My situation: I have a German keyboard which is also fine for English, but I also often write texts in Spanish and use quite a lot of Greek letters and symbols.
Of course, there are tools for selecting special characters and there is also the option to switch keyboard layouts with a mouse click or a hotkey, but I think both are pretty cumbersome solutions.
Instead, I’d rather like to add certain symbols to my keyboard, i.e. modify the existing bindings in a way that missing letters or symbols can be entered without hassle.
After doing some research and trying out several ways to achieve that, the only really practical way to achieve what I wanted was to edit
/usr/share/X11/xkb/symbols/XX where in my case
XX stands for
My keyboard looks like this now (not physically, in reality, there’s a number block and some special keys are in slightly different places):
So, now e.g. I have
AltRight + n = ñ and
Shift + AltRight + n = Ñ
By this way I can now easily type mixed sentences like
“¿Te acordás del café sobre Kurfürstenstraße?” without pulling up some character-select tool or switching the global layout.
Now to my question: Is there an app that makes customizing keyboard layouts simple?
I imagine it like this: When opened, the tool reads the current configuration and offers you the choice to either edit the current layout or to create a new one on base of the current one.
It will then show a map of the keyboard and by entering a key combination it should offer you the possibility to assign an arbitrary letter or symbol from an easy to browse list.
I could surely program such a tool myself, but it would be quite some work and I don’t feel like reinventing the wheel.
Finally, my two questions are:
- Is there a tool like I describe? I couldn’t find one.
- If not, would other people have interest in such a thing?
About 2 years ago, I was asking the same questions. I have found only very few programs (I only remember 2, but perhaps it was 3 in total) that could even remotely fit into what I was looking for. First I tried this convenient tool. I don’t remember what was wrong with it, but something I really needed did not work with it, even though it looked promising.
The last resort solution I came to, which actually works, but is really antiquated is the following tool. Even back then, when that guy wrote this program,
xmodmap was so inconvenient on its own, that even that professional developer had trouble remembering and figuring out the syntax for
xmodmap. Needless to say, yes this guy’s program is still ages old. It pretty much never was updated since 2 or almost 3 decades. But it works (almost). When it does not work, you can invent workarounds, which worked for me. I just had to fiddle around with it enough to make the layout I needed.
It’s a terribly old tool, but it’s the only one I found that enables you to create or edit advanced layouts.
So just from the perspective of how scarce this type of software is, someone perhaps might recommend it, but if you just look at the software on its own, I would actually recommend against it. I don’t remember much about what I did 2 years ago, but I remember this whole layout thing being a huge pain in the ass (on Linux; on Windows it was fine and easy).
All that said, I suggest you have a look at the following, before you dive into any advanced layout editing.
It’s one of the best layouts I have ever seen and while it’s mainly targeted at German speaking users, the newest version might just as well be used by anyone, due to its extensiveness. It also depends on one’s use case, though.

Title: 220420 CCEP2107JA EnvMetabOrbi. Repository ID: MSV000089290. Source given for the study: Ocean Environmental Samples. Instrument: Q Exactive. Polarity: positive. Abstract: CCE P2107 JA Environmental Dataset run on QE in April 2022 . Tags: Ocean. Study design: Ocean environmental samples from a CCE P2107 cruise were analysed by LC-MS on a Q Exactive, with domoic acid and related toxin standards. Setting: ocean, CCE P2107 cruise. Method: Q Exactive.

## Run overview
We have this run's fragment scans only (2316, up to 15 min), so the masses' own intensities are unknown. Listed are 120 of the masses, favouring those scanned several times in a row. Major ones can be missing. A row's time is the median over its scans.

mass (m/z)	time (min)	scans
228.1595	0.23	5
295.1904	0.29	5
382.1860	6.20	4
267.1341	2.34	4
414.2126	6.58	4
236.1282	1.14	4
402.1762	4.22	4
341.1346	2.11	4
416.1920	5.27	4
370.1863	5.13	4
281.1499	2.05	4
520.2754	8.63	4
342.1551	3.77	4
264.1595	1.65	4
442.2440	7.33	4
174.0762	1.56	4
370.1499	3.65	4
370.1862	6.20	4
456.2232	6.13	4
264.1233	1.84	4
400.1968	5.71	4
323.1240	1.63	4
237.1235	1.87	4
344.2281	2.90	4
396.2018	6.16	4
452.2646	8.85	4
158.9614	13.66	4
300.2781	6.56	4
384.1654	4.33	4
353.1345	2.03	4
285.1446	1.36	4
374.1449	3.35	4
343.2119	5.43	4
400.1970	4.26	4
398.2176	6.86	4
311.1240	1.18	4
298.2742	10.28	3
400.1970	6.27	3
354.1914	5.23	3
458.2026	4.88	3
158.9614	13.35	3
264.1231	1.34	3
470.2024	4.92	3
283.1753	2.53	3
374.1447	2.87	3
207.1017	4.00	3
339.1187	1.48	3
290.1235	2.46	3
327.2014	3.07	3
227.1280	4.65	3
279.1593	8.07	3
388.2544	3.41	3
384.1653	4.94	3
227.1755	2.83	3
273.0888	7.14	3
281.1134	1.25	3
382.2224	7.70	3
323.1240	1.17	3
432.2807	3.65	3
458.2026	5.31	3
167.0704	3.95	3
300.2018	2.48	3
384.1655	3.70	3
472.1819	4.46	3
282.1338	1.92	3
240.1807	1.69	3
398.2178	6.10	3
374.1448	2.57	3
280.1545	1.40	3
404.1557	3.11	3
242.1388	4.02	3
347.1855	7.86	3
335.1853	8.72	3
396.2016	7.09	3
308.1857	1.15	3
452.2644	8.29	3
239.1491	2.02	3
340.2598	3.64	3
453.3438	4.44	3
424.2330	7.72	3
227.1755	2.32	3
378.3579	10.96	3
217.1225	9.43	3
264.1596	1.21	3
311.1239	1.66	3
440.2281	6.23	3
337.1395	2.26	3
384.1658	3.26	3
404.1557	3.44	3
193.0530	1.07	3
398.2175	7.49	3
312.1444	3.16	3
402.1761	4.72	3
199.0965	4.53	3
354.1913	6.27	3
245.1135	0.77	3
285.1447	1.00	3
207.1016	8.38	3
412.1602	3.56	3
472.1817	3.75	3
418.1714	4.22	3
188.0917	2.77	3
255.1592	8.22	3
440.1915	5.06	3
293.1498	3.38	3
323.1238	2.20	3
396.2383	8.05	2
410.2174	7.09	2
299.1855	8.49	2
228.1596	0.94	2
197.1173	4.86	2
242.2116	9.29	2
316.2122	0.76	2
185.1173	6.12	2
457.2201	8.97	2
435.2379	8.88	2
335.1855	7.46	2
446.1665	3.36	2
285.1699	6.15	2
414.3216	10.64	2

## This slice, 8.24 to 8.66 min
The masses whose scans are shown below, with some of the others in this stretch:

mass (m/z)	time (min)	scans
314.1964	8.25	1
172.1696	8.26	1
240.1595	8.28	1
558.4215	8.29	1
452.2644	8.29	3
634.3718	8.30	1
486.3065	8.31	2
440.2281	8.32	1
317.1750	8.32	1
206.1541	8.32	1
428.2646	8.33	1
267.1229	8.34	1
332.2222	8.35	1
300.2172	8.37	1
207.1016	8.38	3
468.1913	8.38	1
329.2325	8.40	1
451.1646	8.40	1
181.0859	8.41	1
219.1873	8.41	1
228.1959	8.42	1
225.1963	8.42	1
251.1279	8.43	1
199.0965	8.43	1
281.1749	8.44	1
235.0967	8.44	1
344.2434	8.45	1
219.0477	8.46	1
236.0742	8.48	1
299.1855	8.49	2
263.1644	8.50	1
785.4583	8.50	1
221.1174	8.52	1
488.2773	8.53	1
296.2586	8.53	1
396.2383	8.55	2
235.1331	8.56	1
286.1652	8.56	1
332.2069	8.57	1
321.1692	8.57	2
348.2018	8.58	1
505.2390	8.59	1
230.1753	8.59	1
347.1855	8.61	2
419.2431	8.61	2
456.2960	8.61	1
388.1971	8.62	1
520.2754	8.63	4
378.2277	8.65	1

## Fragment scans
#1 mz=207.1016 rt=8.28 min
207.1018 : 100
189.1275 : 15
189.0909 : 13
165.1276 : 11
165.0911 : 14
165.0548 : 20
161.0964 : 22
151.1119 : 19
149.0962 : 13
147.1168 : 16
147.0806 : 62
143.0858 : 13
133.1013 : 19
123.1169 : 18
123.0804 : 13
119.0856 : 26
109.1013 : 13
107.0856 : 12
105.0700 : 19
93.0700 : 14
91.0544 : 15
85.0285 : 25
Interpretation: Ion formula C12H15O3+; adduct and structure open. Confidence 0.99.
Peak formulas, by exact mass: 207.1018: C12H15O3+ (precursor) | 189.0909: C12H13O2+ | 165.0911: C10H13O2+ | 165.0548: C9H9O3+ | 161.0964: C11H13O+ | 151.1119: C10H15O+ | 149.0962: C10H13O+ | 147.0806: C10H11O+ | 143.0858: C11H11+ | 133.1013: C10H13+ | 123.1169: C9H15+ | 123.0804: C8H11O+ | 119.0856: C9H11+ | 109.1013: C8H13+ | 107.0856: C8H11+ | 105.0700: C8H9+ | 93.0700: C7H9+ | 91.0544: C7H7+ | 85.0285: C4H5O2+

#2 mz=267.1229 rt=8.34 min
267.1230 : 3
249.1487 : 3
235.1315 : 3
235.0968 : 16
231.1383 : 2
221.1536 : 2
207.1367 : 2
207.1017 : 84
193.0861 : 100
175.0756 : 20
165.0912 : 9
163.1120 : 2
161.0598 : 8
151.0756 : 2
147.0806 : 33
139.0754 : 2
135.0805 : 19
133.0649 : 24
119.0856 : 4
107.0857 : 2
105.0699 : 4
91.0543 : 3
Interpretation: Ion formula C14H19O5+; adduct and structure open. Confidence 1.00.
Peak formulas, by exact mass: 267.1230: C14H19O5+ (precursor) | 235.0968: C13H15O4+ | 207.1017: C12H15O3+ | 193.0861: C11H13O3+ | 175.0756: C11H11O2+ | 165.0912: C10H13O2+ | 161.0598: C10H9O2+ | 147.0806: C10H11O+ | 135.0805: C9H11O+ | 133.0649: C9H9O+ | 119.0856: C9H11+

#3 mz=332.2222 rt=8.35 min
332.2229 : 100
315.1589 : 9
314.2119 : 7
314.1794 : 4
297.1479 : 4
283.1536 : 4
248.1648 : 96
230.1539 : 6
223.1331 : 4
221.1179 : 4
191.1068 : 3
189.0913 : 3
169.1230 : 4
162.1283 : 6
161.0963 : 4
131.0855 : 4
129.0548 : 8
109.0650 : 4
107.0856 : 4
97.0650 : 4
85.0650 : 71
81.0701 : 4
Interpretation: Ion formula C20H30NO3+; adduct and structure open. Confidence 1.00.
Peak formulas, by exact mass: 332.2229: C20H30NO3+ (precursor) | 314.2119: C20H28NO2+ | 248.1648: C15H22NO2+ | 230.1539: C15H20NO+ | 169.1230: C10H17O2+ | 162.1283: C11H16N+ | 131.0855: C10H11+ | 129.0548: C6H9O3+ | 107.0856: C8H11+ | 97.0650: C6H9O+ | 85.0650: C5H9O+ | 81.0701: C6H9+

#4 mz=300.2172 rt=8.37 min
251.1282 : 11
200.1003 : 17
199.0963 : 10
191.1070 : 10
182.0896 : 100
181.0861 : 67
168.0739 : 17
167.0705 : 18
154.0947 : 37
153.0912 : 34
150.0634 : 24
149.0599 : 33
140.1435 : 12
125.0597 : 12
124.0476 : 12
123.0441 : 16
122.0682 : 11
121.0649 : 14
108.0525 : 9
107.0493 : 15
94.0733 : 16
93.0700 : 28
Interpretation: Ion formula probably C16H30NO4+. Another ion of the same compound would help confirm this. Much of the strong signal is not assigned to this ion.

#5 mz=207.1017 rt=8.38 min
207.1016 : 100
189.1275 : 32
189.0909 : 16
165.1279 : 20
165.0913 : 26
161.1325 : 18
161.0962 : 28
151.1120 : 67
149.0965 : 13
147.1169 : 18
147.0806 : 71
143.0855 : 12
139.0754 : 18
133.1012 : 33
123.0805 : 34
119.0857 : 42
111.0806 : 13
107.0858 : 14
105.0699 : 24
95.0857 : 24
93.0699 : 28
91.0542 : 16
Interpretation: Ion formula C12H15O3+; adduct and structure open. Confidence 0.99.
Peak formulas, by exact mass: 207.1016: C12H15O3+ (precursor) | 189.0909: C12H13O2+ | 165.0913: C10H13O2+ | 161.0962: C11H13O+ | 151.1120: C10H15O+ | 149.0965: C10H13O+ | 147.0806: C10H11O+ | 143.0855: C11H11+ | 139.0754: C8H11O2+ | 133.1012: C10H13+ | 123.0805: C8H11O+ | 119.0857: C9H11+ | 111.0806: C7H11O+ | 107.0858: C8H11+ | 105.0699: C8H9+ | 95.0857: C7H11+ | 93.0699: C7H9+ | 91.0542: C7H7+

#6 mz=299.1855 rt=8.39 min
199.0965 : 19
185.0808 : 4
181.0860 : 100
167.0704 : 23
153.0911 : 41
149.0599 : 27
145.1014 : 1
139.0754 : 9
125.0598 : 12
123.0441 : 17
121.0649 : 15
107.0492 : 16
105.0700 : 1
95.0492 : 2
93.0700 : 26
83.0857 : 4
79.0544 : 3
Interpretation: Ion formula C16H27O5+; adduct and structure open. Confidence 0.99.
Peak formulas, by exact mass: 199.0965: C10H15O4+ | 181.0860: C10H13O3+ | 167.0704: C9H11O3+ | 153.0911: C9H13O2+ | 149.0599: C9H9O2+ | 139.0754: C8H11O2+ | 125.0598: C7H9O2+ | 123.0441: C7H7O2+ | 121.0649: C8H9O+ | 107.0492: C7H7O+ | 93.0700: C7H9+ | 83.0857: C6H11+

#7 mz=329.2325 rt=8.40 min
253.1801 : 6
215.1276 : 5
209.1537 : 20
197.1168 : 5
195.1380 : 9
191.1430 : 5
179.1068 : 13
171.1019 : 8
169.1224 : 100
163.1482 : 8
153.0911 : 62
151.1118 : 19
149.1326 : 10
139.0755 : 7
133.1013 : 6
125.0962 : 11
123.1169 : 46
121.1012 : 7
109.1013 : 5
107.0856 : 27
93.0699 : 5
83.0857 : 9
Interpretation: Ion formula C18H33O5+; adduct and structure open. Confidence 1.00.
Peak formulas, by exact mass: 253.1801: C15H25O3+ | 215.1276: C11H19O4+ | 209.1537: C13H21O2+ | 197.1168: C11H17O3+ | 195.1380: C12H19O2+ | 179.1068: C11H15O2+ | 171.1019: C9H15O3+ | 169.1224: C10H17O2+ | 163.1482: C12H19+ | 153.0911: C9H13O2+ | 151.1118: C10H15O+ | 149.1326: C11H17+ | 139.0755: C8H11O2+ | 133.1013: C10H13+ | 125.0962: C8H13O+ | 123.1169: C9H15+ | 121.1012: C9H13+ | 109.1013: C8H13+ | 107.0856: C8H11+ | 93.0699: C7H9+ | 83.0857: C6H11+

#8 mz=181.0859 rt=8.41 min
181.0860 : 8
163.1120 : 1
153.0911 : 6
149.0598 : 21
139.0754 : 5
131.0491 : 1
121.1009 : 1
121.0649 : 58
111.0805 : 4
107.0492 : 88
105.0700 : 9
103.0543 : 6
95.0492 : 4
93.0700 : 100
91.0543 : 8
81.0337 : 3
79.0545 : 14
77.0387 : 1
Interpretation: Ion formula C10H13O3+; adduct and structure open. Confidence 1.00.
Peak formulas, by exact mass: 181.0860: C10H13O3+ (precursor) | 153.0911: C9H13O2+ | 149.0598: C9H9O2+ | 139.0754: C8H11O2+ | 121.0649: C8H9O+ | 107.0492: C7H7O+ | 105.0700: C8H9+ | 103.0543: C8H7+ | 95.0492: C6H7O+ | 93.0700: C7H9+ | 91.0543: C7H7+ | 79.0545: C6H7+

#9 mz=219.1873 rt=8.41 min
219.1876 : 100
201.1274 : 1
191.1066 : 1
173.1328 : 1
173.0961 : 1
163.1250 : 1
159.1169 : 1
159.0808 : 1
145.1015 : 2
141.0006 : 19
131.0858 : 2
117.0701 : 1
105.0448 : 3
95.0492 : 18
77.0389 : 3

P.S.: I wanted to make a fork of klidsaz and make it work properly, but I never could get myself to actually do it. From all languages I know, I hate Python the most. There is only one thing I hate more. Python 2.
@Akito Thank you so much for providing your links! I will certainly have a look at Klidsaz. Perhaps it works for my purposes.
I have tried XkeyCaps and, aside from the gruesome look, I did not really manage to make it do what I wanted. Might be my own impatience’s or incompetence’s and not the program’s fault but in the end, for the purpose of just changing a few keys, I found it easier to directly work with the text files which define the different keyboards. The result you see above.
Regarding the Neo Layout: It’s certainly good for fast typers, but I am definitely not one of them. So I won’t use it, also not the Dvorak variants. Despite using all fingers, I still need my occasional glance at the keyboard, although on my laptop I have the Swiss variant, without
ß, where typing upper case umlauts requires some acrobacy and with some punctuation and special signs in different places but my fingers remember their correct position, so it looks Swiss but is German with my personal enhancements.
As far as possible implementations for a tool I might program go, I totally agree with you, that Python is awful. However, tk as for Tcl or Perl is totally outdated. The framework to write the GUI in, would be Qt which is well supported in Python but not in other scripting languages as Perl-Qt never really took off and nobody (besides me and a few other remaining adepts) really likes Perl any more.
That leaves either Python or C++ for implementation. Especially the latter would take me well too many hours.
The easier variant for implementation would be an online tool where you could create and subsequently download your own files based on all the existing variants stored in a database. GUI creation for web apps is just so much easier than for real programs. I guess, this would rather be the way I’d go.
I program my keyboard keys with Autokey in Linux, and AutoHotkey in WIndows. With planning, one can do anything with either software